Unless you’re a day trader, which I’m not sure why you would be since Long-term investing >>>>>> day trading (I don’t discriminate though, if you find success in day trading, then good on you, I’m proud of you :)) but, you can’t be trading in and out of stocks if you have a long-time horizon. Since commission fees will eat up the cash in your brokerage account, taxes will also take a large chunk of your gains, and you’re overall inconsistent with your investments. I must remind you, the moment you invest in a company, you become part owner of that company. It's supposed to be like a marriage, longterm.Fortunately, I didn’t day trade at all when I first started to invest since I grew up with a bias that long-term buy and hold was EVERYTHING.
Solution: Avoid trading in and out of stocks, purchase the number of shares you need to buy, have your brokerage automatically invest in the stock or fund every month or so and from time to time, check up on how your portfolio is doing.
4: No research = trash returns
If you don’t place any research behind the fund or company you’re about to invest in, then don’t be surprised that later on, you have trash returns or a loss in your account.
Solution: If it’s a fund that you want to invest in, figure out the track record, the fees on the fund, and what specifically the basket of investments your fund carries. If it’s an individual company, then be sure you understand the company top to bottom, know how the company makes its profits, their balance sheet, their board of directors, and if they’re killing it in their market share/industry.
5: Diversification (either too much or too little. Another Jimmy problem)
If you’re only invested in ONE stock and that stock goes down, then the rest of your portfolio goes down with it (no duh). If you have numerous stocks that you’re invested in and you can’t keep track of them, you still have a problem. As a few of the stocks you pick are winning, some are losing and weighing you down from achieving phenomenal gains or you can't keep track of all your investments. If you love a certain industry and JUST invested in that industry alone and it suddenly tanks, guess what? So does your portfolio. I was foolishly invested in A LOT of companies that I believed would win for the years that followed. However, it somewhat became overwhelming and tiresome to keep up with every company, that I only settled just for 5 stocks.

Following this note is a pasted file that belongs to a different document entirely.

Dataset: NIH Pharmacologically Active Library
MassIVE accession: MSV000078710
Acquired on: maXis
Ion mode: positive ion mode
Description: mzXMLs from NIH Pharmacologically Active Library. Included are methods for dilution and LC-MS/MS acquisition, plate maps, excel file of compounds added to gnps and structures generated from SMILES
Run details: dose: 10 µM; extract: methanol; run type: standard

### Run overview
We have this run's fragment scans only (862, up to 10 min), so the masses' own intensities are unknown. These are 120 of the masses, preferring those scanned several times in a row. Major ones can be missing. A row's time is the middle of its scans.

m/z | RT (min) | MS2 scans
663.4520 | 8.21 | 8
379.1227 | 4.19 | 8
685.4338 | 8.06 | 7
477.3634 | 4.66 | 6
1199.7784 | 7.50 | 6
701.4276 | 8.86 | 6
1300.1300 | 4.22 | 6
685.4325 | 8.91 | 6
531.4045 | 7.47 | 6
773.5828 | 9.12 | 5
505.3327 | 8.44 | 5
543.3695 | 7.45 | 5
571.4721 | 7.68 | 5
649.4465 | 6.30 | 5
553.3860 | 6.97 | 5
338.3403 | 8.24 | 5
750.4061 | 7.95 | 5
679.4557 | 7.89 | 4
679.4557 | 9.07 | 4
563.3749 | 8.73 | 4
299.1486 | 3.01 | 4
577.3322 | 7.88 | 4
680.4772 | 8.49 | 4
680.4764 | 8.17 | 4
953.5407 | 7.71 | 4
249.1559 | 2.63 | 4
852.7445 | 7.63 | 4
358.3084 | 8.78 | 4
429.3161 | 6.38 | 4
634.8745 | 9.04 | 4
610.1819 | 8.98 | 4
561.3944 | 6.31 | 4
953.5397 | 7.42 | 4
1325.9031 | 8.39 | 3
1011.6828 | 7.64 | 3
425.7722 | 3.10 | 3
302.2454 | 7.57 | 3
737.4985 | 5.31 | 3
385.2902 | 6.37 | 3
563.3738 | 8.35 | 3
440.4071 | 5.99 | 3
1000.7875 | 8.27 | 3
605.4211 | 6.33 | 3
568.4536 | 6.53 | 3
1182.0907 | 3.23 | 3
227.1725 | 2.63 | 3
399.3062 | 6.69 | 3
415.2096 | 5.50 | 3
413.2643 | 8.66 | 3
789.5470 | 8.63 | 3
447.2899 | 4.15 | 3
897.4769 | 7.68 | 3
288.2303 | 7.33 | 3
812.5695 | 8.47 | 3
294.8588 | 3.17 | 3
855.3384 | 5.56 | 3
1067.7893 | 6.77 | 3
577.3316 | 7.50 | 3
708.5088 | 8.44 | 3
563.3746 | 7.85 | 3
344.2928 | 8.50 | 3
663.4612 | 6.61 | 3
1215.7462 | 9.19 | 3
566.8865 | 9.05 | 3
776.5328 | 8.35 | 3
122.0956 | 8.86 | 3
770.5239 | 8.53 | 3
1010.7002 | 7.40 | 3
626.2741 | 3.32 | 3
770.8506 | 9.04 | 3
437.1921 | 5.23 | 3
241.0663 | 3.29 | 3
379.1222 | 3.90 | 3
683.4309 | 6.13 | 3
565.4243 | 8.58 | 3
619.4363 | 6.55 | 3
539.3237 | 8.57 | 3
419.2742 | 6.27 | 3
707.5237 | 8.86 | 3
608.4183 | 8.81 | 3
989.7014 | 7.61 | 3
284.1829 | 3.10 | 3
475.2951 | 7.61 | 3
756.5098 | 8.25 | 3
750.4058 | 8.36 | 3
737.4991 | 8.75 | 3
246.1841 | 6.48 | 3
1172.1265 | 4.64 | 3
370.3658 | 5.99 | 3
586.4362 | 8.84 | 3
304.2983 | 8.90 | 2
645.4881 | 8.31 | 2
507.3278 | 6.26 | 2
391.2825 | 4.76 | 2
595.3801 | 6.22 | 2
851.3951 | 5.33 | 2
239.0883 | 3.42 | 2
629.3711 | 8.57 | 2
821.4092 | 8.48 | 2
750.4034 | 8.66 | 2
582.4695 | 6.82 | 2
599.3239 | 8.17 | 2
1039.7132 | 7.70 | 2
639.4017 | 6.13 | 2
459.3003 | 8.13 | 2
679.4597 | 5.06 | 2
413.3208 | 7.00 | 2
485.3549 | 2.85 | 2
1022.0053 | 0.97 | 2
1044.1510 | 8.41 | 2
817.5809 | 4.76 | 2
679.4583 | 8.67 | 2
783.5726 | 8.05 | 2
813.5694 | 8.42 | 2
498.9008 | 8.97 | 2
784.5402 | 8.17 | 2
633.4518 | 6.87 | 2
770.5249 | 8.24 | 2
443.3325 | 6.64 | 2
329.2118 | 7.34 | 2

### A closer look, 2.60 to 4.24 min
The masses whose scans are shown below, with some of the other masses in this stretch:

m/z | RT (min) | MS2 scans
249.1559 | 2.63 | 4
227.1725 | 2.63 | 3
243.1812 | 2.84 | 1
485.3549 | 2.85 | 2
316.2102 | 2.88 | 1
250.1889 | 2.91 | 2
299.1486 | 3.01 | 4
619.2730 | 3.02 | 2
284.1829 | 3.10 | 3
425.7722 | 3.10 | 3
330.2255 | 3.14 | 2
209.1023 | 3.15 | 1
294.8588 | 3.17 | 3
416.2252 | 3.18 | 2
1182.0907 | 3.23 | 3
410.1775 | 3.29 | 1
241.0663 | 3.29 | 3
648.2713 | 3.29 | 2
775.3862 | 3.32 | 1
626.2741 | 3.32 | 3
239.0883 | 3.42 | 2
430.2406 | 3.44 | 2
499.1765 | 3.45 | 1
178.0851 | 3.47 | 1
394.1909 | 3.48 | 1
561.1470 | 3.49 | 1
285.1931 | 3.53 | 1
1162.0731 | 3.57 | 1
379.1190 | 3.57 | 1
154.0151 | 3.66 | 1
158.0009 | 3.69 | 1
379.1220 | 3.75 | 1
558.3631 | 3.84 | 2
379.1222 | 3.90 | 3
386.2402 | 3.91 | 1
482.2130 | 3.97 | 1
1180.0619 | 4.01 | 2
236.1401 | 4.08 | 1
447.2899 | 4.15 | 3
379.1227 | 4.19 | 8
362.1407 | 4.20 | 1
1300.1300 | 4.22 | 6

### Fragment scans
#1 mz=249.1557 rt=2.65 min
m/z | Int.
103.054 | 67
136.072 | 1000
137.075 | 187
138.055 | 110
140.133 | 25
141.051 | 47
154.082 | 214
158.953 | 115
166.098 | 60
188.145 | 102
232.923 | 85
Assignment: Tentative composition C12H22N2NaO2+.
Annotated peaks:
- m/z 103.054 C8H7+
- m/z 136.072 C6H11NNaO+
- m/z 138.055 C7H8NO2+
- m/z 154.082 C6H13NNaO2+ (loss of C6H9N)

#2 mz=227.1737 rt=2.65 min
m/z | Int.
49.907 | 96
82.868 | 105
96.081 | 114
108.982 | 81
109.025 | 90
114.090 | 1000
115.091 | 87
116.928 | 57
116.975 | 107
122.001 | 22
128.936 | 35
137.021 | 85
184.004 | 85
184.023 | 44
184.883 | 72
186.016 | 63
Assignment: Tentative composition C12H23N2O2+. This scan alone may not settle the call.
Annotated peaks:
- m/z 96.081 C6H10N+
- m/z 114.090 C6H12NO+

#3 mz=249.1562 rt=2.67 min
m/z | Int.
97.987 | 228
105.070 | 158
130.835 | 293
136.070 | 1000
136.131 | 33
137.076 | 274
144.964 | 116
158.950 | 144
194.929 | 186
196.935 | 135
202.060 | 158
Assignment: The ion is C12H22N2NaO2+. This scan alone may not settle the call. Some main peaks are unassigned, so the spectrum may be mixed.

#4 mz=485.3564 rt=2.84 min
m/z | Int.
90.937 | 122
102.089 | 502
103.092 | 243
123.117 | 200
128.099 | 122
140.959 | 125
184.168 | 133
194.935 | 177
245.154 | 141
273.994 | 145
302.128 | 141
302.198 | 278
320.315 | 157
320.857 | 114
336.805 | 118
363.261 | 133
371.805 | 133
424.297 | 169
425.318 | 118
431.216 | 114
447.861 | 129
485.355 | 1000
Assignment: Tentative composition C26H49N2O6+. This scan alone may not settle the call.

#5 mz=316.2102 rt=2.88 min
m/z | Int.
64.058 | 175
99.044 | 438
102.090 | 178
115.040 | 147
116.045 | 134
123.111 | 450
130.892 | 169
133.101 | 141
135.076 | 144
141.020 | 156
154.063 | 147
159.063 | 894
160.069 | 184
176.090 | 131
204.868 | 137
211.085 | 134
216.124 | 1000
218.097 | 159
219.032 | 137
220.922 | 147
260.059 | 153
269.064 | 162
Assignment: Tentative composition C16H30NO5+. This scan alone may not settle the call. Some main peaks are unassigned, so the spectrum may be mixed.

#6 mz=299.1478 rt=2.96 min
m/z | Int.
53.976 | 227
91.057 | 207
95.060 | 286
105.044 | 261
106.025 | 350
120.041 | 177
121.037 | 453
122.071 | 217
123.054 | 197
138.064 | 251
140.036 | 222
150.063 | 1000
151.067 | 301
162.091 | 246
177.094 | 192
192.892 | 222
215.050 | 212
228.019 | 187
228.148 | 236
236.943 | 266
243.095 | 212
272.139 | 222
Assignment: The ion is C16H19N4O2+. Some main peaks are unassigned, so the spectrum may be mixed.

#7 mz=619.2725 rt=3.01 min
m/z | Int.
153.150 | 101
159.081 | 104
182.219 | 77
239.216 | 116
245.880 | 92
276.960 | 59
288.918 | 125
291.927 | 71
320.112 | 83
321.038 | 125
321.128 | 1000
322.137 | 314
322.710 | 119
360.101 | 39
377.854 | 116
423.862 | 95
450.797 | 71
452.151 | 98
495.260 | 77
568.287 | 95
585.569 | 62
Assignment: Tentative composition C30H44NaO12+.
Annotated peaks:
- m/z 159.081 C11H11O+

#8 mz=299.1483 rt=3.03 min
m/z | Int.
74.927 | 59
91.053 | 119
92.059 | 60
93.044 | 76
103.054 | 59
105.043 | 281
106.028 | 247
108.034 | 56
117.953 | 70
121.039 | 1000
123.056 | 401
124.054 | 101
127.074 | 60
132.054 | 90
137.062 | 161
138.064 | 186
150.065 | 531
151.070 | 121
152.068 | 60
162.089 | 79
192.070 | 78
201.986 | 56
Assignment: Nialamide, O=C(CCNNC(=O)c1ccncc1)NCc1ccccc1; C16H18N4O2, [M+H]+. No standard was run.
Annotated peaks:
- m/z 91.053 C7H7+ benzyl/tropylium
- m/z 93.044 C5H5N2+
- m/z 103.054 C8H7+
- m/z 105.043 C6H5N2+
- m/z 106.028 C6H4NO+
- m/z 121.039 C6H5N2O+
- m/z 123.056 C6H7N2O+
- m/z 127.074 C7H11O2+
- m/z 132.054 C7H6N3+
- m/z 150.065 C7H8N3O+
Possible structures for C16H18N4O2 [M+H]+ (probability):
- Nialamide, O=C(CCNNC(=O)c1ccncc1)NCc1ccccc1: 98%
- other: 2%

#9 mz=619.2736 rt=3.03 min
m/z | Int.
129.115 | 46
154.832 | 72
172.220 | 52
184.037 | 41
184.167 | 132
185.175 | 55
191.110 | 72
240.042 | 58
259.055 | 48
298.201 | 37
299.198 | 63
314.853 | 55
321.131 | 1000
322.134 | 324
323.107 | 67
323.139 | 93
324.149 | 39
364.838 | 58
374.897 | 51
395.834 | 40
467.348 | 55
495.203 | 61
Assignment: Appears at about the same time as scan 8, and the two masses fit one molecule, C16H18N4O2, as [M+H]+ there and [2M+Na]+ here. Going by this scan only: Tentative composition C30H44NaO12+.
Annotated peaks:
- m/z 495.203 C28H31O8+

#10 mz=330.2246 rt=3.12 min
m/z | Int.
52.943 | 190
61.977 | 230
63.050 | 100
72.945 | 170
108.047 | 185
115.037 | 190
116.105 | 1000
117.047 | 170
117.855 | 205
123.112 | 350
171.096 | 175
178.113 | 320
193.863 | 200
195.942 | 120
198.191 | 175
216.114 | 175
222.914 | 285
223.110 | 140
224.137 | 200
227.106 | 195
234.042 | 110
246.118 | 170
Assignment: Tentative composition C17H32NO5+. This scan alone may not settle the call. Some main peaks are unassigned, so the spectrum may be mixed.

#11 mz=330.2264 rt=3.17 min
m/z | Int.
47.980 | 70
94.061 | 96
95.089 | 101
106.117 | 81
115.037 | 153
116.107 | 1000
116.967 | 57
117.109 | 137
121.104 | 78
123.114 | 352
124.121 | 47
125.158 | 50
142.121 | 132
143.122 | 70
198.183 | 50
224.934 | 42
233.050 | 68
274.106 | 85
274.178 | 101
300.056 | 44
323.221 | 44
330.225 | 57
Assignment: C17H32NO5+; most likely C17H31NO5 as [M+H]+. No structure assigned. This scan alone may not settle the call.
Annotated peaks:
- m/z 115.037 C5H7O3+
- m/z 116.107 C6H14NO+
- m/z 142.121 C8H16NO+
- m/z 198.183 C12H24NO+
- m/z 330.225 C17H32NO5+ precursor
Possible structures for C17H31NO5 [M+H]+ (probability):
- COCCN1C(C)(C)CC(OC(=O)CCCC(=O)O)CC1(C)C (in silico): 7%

Solution: Be diversified in a little bit of everything, NOT a lot, but just enough. Have a few shares in numerous industries, have a few bonds as well, maybe some precious metals in case of a sudden recession. Just don’t place all your money in one basket and don’t place your money in EVERY basket. Find that perfect and appropriate balance.
6: There is risk involved and not realizing it
You hear the news that certain stocks are moving at stupid percentages, everyone is getting amazing returns and amazing sums of cash in the markets. You get seduced by the wins everyone is having. You then convince yourself “what have I got to lose?” *Buzzard* You have plenty to lose.
Solution: Understand that with such volatility comes great corrections in the market. (You like that? I mean, I so totally ripped off “with great power comes great responsibility” but that was still fire. *ahem* anyway.) Just know that not everyone makes a killing their first run in the markets and that there can be potential losses if you don’t do your proper research or if you sell too soon.
7: Timeframe/window is TOO short
This ties back to making some quick gains and leaving the markets with a ton of cash in your pockets, which normally can’t happen and isn’t the case after commission and taxes. Again, sorry for the day traders, I love y’all and all but the taxes eat your gains before it even reaches your bank account.